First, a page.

Globespan Airways, a budget airline based in Edinburgh, Scotland, has been fined £5,000 (€6,300) for having allowed a faulty jet to complete a 6,000-mile round trip from New York, the United States, to Liverpool, the United Kingdom, and back across the Atlantic despite knowing that there was a problem with its engine monitors after it had been struck by lightning. The airline was also ordered to pay £4,280 costs.
The Southwark Crown Court in London, the United Kingdom, was told that Globespan Airways, traded as FlyGlobeSpan, flew the Boeing 757 with 20 passengers on board back across the Atlantic with two engine pressure radio indicators (EPRs) out of action, on June 28, 2007.
The website guardian.co.uk reported that Globespan had used some “optimistic interpretation” of rules to allow takeoff from Liverpool, the United Kingdom, leaving the crew to adjust manually the throttle with the help of another gauge during the 3,000-mile flight.
The failure was first spotted on the outbound flight from John F Kennedy International Airport, New York, but Globespan broke civil aviation rules by declaring the plane later “serviceable” to fly back across the Atlantic via Knock, in Ireland, the court was told.
The company admitted in the court to having committed offences under Britain’s Air Navigation Order of 2005 of flying a plane without a valid certification of airworthiness or a valid operator’s certificate.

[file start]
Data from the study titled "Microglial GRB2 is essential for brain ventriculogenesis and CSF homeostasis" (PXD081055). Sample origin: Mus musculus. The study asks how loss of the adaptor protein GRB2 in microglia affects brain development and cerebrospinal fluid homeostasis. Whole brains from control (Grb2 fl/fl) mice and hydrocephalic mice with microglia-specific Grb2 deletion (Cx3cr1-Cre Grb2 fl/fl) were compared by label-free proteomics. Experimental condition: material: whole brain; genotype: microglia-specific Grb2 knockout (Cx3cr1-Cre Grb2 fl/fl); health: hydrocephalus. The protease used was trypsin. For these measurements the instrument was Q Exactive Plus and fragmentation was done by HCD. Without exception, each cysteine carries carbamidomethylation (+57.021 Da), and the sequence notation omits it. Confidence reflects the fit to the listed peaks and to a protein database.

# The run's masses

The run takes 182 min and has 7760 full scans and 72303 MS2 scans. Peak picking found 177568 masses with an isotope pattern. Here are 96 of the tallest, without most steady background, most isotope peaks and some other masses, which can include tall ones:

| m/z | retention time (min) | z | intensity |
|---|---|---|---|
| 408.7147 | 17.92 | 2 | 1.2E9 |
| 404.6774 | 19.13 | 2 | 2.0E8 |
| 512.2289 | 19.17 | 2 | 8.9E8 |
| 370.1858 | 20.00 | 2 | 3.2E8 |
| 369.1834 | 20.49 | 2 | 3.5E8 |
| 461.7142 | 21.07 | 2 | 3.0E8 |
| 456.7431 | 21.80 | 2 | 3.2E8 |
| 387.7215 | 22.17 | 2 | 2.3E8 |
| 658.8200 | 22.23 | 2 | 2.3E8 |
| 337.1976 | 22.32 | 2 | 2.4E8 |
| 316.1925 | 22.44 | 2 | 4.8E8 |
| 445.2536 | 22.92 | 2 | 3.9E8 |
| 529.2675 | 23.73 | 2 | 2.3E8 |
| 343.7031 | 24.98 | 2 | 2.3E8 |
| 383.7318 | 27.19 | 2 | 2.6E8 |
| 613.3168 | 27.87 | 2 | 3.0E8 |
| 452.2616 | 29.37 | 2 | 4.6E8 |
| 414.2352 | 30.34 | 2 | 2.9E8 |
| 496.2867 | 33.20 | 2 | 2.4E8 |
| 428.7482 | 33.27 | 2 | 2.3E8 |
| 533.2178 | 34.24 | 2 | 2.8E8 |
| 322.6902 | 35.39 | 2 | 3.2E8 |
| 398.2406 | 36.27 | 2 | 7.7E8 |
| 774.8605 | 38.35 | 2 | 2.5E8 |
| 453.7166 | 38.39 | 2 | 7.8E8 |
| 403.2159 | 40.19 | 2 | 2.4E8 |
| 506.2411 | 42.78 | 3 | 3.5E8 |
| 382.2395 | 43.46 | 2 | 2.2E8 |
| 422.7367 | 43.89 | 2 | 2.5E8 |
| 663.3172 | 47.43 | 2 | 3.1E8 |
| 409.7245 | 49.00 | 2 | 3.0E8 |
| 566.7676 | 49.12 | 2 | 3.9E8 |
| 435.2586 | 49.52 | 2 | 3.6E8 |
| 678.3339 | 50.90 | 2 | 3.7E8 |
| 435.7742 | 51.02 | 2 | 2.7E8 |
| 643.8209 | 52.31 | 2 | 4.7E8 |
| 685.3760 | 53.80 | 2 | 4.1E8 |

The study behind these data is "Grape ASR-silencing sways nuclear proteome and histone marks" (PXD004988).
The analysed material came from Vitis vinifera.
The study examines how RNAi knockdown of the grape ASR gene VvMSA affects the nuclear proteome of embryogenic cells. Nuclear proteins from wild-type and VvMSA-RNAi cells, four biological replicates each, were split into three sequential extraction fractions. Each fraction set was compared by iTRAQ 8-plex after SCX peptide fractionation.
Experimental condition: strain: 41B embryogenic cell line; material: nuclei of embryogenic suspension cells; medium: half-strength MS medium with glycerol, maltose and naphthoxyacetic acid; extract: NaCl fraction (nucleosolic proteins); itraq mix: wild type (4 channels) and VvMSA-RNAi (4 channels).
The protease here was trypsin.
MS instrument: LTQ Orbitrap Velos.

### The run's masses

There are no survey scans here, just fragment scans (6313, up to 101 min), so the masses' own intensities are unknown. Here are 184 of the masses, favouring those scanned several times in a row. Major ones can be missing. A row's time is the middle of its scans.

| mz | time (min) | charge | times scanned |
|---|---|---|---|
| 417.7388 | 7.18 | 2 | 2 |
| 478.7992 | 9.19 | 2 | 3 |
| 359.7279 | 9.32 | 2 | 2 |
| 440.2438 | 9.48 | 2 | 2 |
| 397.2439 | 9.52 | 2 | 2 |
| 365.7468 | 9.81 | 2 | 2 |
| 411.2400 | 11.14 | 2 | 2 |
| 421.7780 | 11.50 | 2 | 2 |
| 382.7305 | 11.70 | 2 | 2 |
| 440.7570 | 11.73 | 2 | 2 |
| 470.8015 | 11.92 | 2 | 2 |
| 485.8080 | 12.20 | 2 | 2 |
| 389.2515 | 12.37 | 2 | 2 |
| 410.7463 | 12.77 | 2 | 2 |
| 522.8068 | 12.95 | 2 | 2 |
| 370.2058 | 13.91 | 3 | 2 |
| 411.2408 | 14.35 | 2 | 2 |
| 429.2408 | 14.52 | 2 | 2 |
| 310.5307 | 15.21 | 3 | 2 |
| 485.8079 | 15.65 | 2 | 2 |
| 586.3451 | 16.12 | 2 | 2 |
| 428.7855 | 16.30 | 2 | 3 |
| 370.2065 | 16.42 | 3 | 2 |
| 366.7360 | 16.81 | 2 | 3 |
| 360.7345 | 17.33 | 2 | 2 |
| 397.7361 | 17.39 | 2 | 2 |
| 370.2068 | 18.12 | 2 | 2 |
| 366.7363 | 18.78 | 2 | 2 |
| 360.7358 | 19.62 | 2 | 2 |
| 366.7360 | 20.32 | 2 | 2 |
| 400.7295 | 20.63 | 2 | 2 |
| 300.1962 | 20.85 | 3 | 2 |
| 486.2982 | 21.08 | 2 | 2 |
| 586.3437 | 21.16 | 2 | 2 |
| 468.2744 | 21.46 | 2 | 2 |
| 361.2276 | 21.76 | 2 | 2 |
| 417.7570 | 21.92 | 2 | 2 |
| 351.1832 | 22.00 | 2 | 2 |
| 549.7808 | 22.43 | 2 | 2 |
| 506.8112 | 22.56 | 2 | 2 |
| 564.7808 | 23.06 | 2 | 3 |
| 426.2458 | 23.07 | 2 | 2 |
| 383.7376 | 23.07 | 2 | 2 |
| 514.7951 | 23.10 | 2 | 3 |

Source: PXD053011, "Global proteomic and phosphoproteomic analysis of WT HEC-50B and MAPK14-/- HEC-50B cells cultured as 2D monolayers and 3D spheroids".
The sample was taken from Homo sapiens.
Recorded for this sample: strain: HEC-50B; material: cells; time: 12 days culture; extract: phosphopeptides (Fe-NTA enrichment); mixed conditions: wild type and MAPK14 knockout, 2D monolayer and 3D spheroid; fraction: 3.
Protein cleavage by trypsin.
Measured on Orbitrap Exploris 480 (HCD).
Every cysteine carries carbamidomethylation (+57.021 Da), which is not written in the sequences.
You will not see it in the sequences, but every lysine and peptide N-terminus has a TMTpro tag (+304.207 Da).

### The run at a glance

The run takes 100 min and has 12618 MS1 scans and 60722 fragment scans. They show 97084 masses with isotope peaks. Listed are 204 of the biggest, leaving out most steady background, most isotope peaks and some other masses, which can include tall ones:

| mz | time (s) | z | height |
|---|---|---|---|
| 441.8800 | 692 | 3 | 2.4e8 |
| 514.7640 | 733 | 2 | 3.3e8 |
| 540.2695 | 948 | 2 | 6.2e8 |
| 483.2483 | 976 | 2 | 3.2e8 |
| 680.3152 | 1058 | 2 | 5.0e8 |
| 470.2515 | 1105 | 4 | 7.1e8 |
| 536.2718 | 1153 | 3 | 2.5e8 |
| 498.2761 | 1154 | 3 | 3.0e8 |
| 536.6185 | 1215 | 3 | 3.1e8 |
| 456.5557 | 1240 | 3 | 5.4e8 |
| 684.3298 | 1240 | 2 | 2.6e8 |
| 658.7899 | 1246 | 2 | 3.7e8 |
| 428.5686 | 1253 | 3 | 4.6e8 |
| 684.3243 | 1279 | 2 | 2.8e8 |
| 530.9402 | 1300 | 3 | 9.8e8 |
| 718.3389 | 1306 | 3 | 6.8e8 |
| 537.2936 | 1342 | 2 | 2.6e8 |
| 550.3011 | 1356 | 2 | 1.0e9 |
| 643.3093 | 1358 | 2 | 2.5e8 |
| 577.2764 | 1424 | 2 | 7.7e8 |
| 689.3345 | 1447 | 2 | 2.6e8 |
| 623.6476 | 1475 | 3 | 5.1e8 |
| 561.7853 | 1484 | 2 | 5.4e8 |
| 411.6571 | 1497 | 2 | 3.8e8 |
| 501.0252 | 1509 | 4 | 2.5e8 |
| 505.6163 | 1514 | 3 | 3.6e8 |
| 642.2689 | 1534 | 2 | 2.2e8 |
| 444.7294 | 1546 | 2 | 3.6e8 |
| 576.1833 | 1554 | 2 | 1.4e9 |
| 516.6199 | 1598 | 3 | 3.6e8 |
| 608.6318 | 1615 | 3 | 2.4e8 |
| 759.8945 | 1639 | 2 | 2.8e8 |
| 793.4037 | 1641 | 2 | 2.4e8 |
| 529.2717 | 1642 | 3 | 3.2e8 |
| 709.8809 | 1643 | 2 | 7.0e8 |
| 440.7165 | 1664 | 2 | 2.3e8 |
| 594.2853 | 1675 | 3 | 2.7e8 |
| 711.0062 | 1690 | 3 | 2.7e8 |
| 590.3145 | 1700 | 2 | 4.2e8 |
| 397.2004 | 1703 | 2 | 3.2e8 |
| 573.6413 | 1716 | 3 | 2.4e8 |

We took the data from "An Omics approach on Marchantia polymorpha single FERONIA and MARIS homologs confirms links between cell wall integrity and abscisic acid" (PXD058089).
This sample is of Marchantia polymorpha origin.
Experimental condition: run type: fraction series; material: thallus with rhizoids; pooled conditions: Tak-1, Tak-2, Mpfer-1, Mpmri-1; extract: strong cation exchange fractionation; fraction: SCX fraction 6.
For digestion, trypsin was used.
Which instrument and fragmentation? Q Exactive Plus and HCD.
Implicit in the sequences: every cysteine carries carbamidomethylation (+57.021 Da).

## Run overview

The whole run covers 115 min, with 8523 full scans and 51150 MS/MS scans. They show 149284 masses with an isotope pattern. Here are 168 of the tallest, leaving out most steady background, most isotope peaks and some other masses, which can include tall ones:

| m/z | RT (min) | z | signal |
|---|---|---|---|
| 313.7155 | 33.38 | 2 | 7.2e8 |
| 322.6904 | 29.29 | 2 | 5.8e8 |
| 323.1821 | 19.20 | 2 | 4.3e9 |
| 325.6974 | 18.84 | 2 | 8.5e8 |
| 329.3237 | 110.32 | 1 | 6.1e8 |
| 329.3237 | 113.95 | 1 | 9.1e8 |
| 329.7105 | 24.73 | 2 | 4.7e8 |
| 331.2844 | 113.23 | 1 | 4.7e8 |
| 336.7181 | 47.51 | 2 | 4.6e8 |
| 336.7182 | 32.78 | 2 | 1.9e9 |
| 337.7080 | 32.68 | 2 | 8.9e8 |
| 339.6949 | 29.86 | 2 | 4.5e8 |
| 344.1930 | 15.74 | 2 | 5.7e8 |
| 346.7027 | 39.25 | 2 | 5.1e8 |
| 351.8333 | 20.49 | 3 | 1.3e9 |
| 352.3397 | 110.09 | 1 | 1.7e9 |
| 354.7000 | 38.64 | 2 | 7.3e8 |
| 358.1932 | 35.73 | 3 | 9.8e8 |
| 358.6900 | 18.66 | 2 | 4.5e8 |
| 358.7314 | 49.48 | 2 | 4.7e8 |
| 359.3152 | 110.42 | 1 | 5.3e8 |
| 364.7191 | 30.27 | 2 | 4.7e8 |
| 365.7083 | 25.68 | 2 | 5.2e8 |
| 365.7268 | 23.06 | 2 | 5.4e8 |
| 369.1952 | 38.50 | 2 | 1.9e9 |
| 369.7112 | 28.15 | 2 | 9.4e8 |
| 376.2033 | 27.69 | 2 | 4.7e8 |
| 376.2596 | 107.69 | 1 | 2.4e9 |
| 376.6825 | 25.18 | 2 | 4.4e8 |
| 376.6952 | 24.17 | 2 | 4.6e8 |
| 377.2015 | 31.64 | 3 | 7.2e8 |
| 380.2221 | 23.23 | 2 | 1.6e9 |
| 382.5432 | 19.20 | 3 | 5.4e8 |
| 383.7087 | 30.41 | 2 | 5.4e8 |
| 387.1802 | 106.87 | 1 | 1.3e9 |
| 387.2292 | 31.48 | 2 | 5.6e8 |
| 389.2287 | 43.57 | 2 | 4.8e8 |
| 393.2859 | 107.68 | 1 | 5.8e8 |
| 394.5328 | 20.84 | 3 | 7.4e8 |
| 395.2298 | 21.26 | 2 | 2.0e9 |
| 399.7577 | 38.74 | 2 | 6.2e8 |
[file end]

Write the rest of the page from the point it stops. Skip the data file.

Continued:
On landing, an investigation carried out by Storm Aviation, Globespan Airways’ contract engineers, could neither identify the cause of the failure nor correct it. Though this was reported to the airline’s flight operations director, he “rather optimistically” interpreted the rules governing equipment, laid down by the Civil Aviation Authority of the United Kingdom, which required all the equipment to be functioning before a plane could depart on a flight.
The flight operations director, the court was told, then told the new pilot who took over the flight that the aircraft complied with the airworthiness certificate.
By heading back across the Atlantic, the plane broke the law. In New York, it was examined again and the problem rectified, but the court was informed that it was “an important breach.”
Globespan has since replaced the director of engineering and the director of flight operations.
Meanwhile, the British Air Line Pilots Association has alleged that it had been refused talks with Flyglobespan over safety issues after a separate incident in 2007 when the British Civil Aviation Authority had suspended the airline’s licence for direct trans-Atlantic flights. However, officials of Flyglobespan denied the British Air Line Pilots Association’s charge, saying that “the company had not heard from the union after offering to meet.”
Flyglobespan’s problems have prompted passenger watchdogs to warn that any further safety issues could adversely affect passenger confidence.
Flyglobespan was launched in 2002 as an offshoot of the Globespan Group, based in Edinburgh, Scotland.
The company was primarily a tour operator to Canada after it was formed in 1974.
It started operating holiday flights from Scotland to the Mediterranean, which was later expanded to North America.
Flyglobespan, which at present has a fleet of 15 aircraft, was named in 2007 as the best holiday airline by the Scottish Passenger Agents Association.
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